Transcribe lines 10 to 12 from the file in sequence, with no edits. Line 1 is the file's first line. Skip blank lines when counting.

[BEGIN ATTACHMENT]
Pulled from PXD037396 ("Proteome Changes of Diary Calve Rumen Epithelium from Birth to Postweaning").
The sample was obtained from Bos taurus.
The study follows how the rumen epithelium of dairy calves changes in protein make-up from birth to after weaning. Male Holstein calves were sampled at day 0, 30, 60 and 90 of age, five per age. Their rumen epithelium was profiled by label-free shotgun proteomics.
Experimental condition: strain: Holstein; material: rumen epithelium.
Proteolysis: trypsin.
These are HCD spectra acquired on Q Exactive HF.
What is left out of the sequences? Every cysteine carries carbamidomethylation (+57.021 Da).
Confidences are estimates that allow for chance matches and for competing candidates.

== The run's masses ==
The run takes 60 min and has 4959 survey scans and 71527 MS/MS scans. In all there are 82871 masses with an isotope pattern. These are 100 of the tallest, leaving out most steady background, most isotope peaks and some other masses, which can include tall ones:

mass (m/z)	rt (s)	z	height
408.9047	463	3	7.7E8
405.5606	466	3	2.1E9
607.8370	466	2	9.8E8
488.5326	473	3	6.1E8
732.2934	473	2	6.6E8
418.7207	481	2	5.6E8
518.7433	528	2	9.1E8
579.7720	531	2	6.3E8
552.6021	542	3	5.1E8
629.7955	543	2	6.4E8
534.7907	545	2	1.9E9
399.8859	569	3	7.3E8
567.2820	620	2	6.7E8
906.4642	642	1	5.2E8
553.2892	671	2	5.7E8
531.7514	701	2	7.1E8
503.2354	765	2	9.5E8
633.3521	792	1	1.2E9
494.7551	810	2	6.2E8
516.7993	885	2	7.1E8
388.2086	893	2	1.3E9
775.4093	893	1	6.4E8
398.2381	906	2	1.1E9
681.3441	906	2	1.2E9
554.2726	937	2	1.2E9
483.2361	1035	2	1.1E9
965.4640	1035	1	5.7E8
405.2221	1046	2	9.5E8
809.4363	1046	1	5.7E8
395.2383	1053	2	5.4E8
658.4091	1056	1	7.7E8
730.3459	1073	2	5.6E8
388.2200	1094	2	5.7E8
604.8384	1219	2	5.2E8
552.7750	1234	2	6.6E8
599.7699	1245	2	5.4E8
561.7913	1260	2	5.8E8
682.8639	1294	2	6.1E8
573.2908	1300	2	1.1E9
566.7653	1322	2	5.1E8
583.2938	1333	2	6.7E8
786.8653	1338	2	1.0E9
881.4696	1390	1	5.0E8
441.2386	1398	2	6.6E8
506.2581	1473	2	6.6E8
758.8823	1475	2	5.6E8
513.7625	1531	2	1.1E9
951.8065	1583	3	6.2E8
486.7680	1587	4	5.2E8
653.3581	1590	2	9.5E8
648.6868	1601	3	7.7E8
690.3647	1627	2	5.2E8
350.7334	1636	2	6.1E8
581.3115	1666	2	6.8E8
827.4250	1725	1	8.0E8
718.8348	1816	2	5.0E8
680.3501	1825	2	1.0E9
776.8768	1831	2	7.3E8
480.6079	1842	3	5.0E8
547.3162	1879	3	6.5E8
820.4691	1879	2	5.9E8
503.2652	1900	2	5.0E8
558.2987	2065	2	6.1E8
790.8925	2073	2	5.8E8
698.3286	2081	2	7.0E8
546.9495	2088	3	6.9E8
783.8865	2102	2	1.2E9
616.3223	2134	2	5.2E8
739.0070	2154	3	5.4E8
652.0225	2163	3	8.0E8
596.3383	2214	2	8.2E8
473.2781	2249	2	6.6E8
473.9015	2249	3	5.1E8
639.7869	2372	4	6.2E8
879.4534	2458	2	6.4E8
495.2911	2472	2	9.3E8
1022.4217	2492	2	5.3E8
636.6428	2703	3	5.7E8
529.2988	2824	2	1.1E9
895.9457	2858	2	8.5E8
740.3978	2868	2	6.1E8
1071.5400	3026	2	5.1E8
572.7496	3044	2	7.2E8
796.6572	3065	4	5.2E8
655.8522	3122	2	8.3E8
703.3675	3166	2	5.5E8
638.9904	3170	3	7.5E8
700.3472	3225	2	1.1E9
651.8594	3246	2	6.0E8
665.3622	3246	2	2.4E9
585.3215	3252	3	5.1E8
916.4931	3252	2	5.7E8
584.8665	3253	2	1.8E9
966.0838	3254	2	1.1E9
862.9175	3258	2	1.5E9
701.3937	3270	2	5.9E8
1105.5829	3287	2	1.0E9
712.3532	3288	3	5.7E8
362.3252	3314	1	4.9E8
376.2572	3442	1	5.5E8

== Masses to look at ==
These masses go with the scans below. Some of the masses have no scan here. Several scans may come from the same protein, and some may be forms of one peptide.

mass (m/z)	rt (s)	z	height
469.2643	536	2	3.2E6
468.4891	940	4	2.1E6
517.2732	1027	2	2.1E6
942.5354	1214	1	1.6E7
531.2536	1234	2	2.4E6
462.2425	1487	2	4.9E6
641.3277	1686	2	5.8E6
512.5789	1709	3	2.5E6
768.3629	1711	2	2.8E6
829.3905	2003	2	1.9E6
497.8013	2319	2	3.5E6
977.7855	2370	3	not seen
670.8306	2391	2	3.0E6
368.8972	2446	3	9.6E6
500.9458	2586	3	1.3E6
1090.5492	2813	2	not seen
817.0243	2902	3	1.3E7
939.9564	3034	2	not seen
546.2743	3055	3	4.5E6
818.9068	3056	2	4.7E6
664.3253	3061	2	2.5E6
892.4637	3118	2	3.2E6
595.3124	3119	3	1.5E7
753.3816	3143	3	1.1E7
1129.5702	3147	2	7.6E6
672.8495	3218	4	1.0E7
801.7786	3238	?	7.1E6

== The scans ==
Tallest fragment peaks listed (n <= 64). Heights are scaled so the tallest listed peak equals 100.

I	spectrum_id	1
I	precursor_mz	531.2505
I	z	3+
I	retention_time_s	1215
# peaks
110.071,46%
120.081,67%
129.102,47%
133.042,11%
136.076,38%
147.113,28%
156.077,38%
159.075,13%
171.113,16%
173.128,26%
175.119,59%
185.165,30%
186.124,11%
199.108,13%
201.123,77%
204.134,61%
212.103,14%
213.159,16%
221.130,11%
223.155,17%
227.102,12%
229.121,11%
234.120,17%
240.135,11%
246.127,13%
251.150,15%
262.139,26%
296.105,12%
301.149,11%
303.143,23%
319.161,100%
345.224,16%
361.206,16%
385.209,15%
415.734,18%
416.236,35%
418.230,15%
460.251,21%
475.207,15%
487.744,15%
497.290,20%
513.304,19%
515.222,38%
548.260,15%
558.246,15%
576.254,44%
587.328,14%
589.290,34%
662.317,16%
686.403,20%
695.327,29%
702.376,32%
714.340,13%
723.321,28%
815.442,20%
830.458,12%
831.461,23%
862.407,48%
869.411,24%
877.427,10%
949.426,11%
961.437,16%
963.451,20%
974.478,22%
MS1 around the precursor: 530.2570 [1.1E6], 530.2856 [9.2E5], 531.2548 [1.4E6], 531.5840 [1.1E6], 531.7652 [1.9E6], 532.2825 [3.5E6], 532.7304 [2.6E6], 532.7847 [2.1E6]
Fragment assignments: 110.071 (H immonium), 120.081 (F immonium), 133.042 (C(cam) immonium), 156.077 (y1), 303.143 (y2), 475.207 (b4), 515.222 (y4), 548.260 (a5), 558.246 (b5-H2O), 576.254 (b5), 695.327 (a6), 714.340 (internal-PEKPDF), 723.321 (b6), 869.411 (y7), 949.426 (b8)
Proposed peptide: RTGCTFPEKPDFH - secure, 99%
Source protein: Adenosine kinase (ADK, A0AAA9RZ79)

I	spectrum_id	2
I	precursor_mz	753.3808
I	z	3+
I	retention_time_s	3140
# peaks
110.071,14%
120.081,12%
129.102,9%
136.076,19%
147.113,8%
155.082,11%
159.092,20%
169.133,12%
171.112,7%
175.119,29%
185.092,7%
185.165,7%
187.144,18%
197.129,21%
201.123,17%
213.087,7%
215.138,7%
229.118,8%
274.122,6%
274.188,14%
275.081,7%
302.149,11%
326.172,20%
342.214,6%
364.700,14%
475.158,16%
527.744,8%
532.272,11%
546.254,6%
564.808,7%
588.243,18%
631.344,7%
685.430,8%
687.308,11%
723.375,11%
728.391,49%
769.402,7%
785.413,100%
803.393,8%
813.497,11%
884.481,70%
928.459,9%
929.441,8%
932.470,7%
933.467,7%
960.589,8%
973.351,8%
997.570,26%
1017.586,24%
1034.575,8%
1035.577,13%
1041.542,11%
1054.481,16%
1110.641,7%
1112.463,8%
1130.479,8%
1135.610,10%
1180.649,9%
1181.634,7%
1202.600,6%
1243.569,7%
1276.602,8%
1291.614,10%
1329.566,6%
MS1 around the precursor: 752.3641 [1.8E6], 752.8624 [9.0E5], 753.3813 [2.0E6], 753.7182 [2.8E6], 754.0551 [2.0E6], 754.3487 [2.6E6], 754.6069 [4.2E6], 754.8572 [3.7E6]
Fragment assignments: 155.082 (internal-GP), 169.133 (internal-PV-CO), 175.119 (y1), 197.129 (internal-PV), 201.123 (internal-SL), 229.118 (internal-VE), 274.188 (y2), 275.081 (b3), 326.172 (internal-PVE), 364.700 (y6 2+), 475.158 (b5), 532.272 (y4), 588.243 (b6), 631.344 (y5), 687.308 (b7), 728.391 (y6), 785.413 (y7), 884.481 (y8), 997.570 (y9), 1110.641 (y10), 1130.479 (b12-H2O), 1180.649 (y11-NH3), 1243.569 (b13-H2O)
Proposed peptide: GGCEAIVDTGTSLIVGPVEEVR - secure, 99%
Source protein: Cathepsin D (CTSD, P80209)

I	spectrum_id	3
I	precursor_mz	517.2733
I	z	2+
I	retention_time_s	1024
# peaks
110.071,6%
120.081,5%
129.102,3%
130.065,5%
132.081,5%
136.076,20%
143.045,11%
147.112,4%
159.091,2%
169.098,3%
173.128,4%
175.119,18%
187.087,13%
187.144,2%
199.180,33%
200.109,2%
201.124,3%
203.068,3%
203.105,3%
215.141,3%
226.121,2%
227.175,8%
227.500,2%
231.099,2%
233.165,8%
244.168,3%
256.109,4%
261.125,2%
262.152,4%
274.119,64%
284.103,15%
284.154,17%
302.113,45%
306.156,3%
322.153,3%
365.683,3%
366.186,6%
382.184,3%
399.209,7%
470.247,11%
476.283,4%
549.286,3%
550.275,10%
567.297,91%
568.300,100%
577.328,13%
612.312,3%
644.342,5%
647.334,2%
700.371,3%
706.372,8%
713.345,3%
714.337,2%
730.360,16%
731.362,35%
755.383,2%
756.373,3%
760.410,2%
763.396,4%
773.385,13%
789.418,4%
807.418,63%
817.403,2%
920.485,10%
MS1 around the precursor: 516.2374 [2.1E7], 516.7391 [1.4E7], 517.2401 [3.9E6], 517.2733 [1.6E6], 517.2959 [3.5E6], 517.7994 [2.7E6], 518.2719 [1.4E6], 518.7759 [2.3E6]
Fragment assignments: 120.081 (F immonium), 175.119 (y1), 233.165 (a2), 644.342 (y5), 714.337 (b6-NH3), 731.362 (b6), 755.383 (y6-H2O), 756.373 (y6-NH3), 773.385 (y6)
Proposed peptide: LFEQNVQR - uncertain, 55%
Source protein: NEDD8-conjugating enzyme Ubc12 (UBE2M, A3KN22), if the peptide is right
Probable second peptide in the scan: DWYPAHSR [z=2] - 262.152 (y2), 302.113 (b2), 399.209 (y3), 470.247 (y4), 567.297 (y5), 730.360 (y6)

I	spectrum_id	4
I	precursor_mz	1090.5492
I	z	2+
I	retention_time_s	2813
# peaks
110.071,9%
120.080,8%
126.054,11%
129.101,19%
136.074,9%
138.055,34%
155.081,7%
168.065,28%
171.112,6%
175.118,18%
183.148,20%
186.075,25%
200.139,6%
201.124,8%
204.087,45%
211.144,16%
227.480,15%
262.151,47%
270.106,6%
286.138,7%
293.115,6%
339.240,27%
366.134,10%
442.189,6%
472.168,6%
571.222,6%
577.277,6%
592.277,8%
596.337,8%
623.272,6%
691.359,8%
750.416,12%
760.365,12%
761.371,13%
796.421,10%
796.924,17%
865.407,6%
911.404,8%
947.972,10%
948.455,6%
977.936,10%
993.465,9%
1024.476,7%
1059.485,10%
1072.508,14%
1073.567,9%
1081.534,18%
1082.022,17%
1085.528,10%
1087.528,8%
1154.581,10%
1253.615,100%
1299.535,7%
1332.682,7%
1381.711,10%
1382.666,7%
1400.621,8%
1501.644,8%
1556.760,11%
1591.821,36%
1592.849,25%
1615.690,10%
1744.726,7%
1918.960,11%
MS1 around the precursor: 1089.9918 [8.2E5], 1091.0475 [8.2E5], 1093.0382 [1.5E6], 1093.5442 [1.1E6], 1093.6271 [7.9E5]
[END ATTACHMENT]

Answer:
The run takes 60 min and has 4959 survey scans and 71527 MS/MS scans. In all there are 82871 masses with an isotope pattern. These are 100 of the tallest, leaving out most steady background, most isotope peaks and some other masses, which can include tall ones:

mass (m/z)	rt (s)	z	height
408.9047	463	3	7.7E8